The 5 Love Languages for Children
In the popular book written by Dr Gary Chapman and Ross Campbell, it mentions that everyone has an emotional love tank which is filled (or depleted) by the way that others treat us. All people are individuals and may possess different “love languages” to those around them, or a different combination of them.
Your primary love language is the way that others treat you which has the biggest positive impact on you and which makes you feel most loved and accepted. The reverse is also true. If your needs are never met with the love language which is most meaningful to you, you may feel unloved, even if that is far from the truth. This happens quite easily because many people tend to treat those around them with their own love language rather than that of the recipient.
Children have love languages too, and these can be determined at a young age. The 5 love languages (that everyone falls into to some extent at least) are:
- Words of Affirmation – people need sincere, encouraging words from others to feel loved.
- Physical Touch – those who need physical closeness from others to feel loved.
- Acts of Service – individuals who feel loved when others do things for them.
- Quality Time – people who need your undivided attention to feel loved.
- Gifts – those who feel most loved when they are getting gifts which are meaningful to them.
Let’s see how you can keep your child’s emotional tank full using this knowledge.
Words of Affirmation
You can identify this in young children. The child who completely breaks down when you raise your voice to them and show verbal disapproval, and who blossoms before your eyes with your encouraging words, will have Words of Affirmation as one of their love languages.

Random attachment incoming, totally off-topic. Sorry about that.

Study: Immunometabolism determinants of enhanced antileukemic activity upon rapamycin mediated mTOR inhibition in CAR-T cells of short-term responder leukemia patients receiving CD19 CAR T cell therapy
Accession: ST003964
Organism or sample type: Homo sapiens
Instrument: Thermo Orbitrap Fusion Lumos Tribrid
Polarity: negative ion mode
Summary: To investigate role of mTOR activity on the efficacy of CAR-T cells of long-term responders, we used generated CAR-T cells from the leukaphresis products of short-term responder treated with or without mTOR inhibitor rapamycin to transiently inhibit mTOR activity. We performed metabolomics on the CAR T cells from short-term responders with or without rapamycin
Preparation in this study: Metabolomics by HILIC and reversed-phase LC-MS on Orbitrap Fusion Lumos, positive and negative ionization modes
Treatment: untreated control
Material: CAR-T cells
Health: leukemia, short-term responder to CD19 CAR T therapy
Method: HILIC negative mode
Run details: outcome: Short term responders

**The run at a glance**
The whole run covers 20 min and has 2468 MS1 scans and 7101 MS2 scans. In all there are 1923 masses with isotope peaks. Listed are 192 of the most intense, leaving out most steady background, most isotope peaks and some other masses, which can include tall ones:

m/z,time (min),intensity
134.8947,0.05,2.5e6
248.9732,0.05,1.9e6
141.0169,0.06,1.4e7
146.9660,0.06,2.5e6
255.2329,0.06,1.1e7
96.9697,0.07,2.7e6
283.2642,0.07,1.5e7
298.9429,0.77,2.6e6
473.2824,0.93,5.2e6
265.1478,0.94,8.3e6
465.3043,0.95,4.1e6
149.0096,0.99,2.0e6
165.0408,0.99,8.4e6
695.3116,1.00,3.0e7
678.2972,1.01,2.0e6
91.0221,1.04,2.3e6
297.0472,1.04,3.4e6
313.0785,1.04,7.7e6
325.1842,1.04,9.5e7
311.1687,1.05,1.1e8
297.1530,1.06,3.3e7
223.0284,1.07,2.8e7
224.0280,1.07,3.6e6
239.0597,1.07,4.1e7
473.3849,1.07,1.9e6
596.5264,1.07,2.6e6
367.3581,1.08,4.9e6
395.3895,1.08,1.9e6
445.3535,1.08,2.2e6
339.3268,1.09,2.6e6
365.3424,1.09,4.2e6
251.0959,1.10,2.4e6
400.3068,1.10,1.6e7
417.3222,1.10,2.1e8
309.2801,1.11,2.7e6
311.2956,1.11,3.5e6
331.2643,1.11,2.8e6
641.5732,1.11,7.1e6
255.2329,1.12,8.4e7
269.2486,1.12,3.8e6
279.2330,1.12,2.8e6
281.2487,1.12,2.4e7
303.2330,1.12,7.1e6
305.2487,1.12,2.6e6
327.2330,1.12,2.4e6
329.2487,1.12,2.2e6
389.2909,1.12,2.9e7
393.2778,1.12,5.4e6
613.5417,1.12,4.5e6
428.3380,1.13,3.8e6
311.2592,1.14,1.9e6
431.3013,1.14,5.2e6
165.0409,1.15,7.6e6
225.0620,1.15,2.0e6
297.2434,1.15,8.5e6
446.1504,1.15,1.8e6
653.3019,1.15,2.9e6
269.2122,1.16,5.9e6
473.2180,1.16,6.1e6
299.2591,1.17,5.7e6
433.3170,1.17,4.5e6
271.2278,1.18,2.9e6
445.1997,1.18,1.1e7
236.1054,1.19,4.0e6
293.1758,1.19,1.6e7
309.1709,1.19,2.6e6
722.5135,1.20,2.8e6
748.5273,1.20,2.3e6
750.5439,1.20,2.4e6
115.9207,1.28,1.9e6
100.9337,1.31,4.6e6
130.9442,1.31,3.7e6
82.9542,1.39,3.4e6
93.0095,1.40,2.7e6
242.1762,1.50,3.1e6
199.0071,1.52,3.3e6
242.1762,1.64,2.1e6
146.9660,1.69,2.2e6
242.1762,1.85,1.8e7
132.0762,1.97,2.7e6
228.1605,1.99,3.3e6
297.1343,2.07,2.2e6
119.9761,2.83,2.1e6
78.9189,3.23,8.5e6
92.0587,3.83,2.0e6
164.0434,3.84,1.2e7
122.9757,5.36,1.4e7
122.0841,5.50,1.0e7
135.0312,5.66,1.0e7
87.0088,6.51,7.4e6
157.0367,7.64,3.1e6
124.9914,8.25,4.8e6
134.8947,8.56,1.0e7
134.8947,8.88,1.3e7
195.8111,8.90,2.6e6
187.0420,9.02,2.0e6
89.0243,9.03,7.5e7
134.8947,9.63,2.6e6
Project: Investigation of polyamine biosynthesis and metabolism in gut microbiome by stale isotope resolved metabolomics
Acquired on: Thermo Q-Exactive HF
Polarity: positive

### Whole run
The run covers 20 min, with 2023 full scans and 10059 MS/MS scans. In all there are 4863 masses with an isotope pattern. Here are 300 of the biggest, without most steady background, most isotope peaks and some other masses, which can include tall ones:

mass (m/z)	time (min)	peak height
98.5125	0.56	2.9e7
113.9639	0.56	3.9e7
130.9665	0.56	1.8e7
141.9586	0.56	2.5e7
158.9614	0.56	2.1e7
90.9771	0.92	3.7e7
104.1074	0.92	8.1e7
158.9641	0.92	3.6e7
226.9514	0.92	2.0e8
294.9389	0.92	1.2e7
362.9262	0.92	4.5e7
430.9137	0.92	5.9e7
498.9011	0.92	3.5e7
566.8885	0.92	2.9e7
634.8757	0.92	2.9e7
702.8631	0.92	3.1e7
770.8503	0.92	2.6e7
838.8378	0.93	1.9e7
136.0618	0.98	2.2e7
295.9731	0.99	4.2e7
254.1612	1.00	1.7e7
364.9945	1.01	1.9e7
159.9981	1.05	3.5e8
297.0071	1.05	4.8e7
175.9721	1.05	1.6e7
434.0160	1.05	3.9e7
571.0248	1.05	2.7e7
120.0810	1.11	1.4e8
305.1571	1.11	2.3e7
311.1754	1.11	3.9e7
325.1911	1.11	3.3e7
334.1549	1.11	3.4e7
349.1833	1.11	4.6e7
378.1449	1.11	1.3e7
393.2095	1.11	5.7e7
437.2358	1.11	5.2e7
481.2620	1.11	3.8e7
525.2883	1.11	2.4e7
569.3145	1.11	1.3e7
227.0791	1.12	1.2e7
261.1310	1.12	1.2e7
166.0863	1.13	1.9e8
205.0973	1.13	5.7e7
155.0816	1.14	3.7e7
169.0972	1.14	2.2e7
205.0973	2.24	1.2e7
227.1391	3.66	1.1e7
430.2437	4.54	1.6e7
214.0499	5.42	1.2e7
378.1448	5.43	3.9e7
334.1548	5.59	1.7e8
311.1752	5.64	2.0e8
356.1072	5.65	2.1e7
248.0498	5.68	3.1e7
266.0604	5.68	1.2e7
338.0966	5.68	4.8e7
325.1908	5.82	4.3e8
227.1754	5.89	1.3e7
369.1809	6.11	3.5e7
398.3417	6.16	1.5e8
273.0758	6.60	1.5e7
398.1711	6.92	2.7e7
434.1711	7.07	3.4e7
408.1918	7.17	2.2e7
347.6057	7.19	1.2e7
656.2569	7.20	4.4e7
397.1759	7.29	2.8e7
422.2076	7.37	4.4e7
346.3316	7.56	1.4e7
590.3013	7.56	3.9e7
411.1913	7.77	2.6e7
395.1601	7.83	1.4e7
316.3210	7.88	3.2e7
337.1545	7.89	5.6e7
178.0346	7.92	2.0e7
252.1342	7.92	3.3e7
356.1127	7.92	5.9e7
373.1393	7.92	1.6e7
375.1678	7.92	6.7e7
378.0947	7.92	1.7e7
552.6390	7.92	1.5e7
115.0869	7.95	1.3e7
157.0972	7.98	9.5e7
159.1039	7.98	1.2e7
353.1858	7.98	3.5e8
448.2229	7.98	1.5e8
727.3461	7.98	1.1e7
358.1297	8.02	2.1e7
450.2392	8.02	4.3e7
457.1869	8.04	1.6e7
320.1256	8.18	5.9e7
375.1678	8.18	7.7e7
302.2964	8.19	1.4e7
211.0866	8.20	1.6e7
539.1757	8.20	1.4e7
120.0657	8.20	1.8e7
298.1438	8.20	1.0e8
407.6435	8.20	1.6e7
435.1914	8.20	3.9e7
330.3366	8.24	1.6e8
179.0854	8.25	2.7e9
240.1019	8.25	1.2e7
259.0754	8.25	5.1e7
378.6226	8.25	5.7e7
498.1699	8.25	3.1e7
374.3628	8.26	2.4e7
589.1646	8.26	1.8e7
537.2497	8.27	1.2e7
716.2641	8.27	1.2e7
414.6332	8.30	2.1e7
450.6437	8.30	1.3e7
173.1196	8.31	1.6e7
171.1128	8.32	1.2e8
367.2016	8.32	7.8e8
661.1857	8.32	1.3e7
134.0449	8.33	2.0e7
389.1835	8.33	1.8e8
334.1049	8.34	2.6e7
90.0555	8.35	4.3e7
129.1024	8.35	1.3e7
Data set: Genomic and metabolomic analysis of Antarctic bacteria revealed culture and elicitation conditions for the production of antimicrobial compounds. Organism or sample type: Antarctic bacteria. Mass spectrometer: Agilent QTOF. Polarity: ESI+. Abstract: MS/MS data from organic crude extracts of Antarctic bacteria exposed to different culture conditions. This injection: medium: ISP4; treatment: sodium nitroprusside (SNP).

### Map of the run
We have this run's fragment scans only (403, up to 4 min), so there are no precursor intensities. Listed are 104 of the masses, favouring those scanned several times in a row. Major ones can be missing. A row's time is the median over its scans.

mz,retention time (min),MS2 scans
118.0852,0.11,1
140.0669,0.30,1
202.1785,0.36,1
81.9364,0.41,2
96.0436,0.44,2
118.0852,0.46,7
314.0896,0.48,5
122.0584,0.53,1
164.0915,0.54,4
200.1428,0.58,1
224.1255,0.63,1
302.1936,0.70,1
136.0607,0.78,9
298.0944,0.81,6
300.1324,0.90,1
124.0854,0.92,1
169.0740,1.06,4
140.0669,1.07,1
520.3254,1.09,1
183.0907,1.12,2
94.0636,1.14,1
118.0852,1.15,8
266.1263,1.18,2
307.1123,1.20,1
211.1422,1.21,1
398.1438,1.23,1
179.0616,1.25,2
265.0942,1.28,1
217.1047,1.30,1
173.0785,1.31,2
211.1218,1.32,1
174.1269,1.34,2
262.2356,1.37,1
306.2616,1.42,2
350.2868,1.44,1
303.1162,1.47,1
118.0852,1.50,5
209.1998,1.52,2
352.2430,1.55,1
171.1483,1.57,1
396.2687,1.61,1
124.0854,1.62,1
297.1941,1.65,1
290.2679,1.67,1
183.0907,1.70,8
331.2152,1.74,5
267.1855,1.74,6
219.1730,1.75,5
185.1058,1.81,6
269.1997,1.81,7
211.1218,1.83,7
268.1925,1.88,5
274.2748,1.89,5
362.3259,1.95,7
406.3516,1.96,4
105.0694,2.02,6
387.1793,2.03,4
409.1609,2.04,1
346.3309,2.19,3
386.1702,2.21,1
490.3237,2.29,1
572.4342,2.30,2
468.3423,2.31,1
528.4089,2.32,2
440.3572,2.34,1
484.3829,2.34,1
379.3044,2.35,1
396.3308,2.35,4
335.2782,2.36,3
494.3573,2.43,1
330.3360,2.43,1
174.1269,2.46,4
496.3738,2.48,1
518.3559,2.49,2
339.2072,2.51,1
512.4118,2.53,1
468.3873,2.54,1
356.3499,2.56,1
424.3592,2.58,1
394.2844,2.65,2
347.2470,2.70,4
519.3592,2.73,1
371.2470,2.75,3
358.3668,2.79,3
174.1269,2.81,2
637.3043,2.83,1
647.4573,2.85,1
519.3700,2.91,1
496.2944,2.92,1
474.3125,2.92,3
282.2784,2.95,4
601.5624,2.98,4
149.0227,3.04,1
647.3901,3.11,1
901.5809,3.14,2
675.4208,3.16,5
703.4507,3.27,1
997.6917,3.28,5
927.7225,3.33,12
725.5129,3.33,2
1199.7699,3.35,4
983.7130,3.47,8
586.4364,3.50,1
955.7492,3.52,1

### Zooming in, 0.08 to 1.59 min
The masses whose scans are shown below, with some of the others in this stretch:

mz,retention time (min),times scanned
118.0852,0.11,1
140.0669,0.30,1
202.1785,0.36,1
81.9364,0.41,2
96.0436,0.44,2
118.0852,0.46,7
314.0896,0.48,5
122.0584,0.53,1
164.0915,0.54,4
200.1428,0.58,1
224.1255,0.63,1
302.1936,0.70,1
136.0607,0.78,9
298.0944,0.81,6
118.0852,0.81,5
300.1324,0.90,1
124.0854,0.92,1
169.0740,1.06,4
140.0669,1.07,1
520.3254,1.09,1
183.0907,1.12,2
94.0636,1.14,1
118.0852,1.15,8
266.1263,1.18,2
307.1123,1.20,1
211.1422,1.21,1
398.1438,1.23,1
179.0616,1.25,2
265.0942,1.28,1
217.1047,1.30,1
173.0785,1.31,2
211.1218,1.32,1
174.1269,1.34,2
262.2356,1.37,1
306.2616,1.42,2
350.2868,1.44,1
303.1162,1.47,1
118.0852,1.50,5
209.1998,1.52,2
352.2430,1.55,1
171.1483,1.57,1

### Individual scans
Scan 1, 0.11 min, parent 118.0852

You may think that no one enjoys negative words or verbal aggression and you would be right. However, someone with this as their primary love language becomes completely crushed if you speak harshly to them and may find your harsh words more difficult to deal with even than physical punishment.
Young children and even teenagers who need Words of Affirmation and who are deprived of any positive verbal encouragement may become withdrawn and depressed. They may be fearful of trying anything new lest they face harsh criticism.
Speak to your children with love and offer sincere words of encouragement. They will remember your words for a lifetime, good or bad. If they do something wrong, admonish them to teach them the right way, but do not crush their spirit. Many adults can remember harsh and untrue words spoken over them when they were young by careless people – things like “you’re stupid”, “you’ll never amount to anything” or “why can’t you be like…?” These remarks are destructive to all children, but those who have Words of Affirmation as a love language will be devasted.
Conversely, too much empty praise becomes meaningless and leads the child to expect praise when it is not due. They will then fail to put effort into what they do as they know that “anything will do”.
The lack of physical touch and affection can have devastating consequences for children which can lead to lifelong problems. Children can learn to suppress their emotions, suffer from psychosomatic illnesses, develop psychological issues like feelings of rejection, feeling unworthy of love (which affects their future relationships) and social isolation.
Even if physical affection is not your love language, it is still important to show affection to your child. All children need to feel loved by your affectionate treatment of them, particularly those who have physical touch as their primary love language. Sometimes it is more difficult to show affection as your child gets older as they may show embarrassment at displays of affection from you when their friends are around. Here are some things you can do to fill your child’s emotional tank and need for affection:
- Rub the child’s back when they are crying/upset or put your arm over their shoulder or give them a whole-hearted hug.
- Develop a “hand routine” signal to use when your child does something well (involving high-five, thumbs up, fist-pumping). Anything that signifies something special to you and the child.
- Stroke your child’s hair or straighten their collar when they walk past you.
- Sit close together whilst watching TV.